Endovascular thrombectomy for ischemic stroke 6 to 16 hours after a patient was last known to be well plus standard medical therapy resulted in better functional outcomes than standard medical therapy alone among patients with proximal middle-cerebral-artery or internal-carotid-artery occlusion and a region of tissue that was ischemic but not yet infarcted. This according to a randomized, open-label trial of thrombectomy patients in 38 US centers. Among the details:
- The trial was terminated early for efficacy after 182 patients had undergone randomization (92 to the endovascular-therapy group and 90 to the medical-therapy group).
- Endovascular therapy plus medical therapy was associated with a favorable shift in the distribution of functional outcomes at 90 days and a higher percentage of patients who were functionally independent, when compared with medical therapy alone.
- Specifically, a higher percentage of patients who were functionally independent, defined as a score on the modified Rankin scale of 0 to 2, in the endovascular therapy group vs medical therapy alone (45% vs 17%, P<0.001).
- 90-day mortality rate was 14% in the endovascular-therapy group and 26% in the medical-therapy group, with no significant between-group differences in frequency of symptomatic intracranial hemorrhage or of serious adverse events.
Albers GW, Marks MP, Kemp S, et al. Thrombectomy for stroke at 6 to 16 hours with selection by perfusion imaging. [Published online ahead of print January 24, 2018]. N Engl J Med. doi:10.1056/NEJMoa1713973.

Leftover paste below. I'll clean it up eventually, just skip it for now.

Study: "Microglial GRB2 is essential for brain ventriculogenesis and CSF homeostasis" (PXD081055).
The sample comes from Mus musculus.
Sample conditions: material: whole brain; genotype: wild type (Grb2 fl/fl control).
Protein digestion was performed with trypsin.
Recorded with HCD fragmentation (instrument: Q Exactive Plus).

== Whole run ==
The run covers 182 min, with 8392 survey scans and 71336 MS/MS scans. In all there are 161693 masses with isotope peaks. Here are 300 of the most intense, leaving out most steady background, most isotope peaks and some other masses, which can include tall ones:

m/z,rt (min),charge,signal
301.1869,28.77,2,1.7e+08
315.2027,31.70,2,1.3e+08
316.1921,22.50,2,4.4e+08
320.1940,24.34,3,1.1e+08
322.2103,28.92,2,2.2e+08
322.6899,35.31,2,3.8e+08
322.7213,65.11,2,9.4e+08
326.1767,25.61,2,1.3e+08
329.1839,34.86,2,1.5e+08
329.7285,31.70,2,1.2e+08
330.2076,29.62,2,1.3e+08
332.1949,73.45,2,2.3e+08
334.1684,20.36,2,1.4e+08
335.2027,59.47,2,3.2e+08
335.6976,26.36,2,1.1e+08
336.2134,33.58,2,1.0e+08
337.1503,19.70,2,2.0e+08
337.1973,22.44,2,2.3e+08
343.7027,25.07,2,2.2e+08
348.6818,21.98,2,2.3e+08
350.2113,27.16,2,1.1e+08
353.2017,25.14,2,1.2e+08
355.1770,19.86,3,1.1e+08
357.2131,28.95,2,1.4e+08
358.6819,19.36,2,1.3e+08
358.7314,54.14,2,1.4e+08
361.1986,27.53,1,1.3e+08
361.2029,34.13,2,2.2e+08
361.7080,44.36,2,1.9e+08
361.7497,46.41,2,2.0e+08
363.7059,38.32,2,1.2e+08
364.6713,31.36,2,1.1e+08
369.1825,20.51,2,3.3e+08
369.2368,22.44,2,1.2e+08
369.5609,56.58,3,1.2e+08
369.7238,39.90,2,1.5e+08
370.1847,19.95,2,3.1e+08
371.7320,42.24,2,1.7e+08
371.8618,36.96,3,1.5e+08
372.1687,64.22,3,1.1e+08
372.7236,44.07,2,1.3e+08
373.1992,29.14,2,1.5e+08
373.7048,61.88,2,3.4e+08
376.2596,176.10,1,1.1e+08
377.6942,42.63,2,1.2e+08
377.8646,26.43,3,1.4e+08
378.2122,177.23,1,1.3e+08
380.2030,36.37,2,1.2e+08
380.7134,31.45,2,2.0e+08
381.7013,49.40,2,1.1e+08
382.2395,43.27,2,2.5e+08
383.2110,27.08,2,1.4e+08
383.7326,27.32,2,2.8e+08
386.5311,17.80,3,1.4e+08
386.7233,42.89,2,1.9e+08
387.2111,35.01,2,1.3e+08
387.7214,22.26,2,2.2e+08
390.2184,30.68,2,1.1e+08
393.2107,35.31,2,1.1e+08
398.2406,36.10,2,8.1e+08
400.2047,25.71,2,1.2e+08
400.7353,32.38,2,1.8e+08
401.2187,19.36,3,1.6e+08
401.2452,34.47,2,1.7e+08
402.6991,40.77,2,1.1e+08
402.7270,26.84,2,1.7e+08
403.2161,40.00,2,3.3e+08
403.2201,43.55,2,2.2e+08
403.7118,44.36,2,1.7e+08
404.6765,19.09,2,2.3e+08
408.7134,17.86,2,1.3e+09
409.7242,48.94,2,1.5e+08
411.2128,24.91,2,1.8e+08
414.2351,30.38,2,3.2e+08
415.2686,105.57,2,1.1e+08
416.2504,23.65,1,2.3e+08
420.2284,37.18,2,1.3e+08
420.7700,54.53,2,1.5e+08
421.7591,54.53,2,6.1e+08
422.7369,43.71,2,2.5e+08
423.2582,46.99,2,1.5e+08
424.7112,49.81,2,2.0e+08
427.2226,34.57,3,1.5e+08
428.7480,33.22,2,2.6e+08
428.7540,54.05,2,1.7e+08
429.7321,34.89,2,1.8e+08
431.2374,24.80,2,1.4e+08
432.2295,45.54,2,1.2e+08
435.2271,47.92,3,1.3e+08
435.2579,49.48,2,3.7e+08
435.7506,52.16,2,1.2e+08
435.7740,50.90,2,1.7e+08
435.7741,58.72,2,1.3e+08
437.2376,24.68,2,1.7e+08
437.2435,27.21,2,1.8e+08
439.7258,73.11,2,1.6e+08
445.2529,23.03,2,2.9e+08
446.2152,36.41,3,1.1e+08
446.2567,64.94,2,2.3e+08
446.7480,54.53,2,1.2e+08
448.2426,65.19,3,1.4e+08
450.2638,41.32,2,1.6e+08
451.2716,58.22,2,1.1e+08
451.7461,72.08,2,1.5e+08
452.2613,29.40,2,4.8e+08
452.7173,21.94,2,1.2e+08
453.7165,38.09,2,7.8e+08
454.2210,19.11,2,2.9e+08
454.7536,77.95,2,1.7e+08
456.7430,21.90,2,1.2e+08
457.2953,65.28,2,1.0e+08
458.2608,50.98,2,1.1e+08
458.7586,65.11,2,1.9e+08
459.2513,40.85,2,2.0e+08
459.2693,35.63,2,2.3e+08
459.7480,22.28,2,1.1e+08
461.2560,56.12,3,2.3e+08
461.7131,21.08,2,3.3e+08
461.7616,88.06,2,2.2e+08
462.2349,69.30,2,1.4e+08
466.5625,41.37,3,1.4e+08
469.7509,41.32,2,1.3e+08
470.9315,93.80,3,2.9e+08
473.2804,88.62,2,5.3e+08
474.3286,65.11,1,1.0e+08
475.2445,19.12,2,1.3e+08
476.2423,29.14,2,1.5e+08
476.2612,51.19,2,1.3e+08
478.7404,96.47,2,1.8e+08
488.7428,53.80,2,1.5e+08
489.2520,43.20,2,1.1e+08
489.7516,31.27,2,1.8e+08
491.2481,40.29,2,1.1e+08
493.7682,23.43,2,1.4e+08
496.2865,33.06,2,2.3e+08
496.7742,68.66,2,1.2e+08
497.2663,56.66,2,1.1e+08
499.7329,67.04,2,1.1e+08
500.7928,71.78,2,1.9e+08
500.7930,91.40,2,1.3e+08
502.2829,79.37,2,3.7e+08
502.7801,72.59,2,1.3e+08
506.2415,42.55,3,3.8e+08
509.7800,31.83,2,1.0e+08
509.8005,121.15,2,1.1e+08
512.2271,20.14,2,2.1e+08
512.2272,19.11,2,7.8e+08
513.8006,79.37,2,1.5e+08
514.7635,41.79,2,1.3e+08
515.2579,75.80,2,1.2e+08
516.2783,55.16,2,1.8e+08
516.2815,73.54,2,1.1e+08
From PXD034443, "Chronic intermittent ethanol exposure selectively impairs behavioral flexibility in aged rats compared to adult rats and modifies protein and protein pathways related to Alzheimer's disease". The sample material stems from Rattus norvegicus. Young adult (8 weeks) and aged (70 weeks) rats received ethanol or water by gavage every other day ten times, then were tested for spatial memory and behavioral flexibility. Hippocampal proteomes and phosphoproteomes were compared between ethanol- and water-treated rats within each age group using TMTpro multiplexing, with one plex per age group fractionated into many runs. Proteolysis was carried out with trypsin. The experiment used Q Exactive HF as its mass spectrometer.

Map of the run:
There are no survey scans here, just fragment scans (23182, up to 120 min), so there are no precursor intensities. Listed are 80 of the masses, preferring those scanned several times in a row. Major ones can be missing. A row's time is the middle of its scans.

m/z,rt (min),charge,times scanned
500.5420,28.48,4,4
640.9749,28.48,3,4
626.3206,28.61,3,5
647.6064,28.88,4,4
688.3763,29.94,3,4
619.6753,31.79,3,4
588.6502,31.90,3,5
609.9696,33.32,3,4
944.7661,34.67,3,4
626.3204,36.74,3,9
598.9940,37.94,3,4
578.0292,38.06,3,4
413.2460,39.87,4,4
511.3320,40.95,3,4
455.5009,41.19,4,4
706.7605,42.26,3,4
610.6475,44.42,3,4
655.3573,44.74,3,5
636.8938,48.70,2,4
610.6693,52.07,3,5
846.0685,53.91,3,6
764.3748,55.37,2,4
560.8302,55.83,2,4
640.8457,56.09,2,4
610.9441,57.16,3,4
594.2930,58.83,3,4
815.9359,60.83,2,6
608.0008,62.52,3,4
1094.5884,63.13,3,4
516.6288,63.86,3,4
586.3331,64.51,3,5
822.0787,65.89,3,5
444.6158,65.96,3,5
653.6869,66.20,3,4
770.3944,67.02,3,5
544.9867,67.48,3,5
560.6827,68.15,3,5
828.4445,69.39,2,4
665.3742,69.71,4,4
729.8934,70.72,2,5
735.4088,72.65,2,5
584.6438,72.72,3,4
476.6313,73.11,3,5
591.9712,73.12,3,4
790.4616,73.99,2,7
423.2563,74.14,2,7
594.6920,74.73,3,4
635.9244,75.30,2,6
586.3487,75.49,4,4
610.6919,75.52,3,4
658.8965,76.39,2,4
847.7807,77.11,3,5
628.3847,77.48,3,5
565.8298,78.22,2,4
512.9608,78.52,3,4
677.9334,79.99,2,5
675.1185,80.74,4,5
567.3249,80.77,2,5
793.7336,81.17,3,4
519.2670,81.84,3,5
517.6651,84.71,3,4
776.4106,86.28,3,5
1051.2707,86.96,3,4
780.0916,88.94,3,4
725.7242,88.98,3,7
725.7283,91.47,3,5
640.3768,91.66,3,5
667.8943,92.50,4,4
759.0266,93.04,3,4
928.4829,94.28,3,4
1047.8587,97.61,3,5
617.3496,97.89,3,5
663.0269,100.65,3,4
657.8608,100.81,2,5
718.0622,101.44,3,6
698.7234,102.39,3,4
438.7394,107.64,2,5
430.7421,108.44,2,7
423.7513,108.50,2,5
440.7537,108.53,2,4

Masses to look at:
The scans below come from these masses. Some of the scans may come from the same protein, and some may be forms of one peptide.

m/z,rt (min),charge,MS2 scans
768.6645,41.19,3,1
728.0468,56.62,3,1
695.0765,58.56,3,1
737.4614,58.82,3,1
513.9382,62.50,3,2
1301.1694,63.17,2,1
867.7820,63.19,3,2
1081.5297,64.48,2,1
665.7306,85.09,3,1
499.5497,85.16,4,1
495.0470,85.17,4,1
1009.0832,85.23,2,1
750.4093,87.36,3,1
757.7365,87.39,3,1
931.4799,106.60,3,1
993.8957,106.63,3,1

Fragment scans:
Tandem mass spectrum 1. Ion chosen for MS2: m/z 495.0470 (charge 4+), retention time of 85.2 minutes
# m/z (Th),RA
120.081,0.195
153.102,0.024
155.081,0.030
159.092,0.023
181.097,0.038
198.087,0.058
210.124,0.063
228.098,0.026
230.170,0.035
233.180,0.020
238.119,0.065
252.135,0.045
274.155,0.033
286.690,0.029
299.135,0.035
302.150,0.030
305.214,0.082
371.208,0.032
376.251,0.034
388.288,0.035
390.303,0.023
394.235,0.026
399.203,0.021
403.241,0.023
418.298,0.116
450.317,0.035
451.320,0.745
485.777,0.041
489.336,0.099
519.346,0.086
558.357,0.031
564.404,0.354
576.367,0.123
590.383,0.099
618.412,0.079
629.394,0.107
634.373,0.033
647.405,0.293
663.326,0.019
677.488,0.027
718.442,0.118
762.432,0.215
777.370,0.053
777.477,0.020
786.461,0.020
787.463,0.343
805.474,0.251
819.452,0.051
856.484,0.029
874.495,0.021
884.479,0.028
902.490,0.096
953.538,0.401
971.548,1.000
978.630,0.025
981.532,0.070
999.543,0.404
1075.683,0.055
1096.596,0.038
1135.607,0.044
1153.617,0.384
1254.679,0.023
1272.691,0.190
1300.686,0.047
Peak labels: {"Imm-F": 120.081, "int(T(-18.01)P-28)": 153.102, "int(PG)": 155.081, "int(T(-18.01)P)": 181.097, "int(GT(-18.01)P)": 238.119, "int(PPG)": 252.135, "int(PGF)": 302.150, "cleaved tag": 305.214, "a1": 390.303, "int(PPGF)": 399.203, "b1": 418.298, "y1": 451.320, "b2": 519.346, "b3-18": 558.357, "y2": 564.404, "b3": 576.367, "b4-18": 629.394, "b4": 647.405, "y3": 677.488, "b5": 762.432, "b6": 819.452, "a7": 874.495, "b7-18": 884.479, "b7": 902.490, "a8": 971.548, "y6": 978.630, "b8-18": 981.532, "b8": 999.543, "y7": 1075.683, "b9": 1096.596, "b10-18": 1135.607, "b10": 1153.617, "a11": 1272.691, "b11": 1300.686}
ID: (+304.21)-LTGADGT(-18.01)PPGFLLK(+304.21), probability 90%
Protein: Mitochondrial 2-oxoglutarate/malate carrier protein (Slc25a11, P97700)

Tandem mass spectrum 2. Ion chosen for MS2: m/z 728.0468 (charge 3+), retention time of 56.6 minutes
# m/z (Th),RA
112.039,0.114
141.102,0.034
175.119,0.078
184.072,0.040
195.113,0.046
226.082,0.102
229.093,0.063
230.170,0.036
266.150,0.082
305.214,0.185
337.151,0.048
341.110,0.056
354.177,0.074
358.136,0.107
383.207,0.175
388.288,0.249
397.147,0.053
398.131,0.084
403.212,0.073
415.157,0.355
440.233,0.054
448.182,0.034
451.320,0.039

In the recent guidelines on early management of stroke, IV alteplase is recommended for selected patients who may be treated within 3 hours (level of evidence ‒ A) and 3-4.5 hours (level of evidence – B) of ischemic stroke symptom onset or last known well or at baseline state. The guidelines go on to state that IV alteplase should be administered even if endovascular therapy is being considered. The guidelines then go on to give criteria for using endovascular therapy within 6 hours if patients meet the inclusion criteria. In discussing the study above, the guidelines state, “In selected patients with acute ischemic stroke within 6 to 16 hours of last known normal who have large vessel obstruction in the anterior circulation and meet eligibility criteria, mechanical thrombectomy is recommended.”1 The improvement in functional outcome in this study is probably the result of careful patient selection for patients with significant amounts of remaining ischemic brain tissue that was not yet infarcted. This selection was achieved through strict eligibility criteria that assessed the volume of partially ischemic tissue to infarcted tissue and required a minimum absolute volume of potentially reversible ischemic tissue. Estimates of the volume of the ischemic core and the partially ischemic at-risk regions were derived from CT perfusion or MRI diffusion and perfusion scans. The important take-home for primary care is that for selected patients in centers with the availability of mechanical thrombectomy, patients may derive substantial benefit up to 16 hours after clinical onset of stroke. — Neil Skolnik, MD
- Powers WJ, Rabinstein AA, Ackerson T, et al; on behalf of the American Heart Association Stroke Council. 2018 Guidelines for the early management of patients with acute ischemic stroke: A guideline for healthcare professionals from the American Heart Association/American Stroke Association. [Published online ahead of print January 24, 2018]. Stroke. doi:10.1161/STR.0000000000000158.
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Thrombectomy for Stroke Patients at 6 to 16 Hours, N Engl J Med; ePub 2018 Jan 24; Albers, et al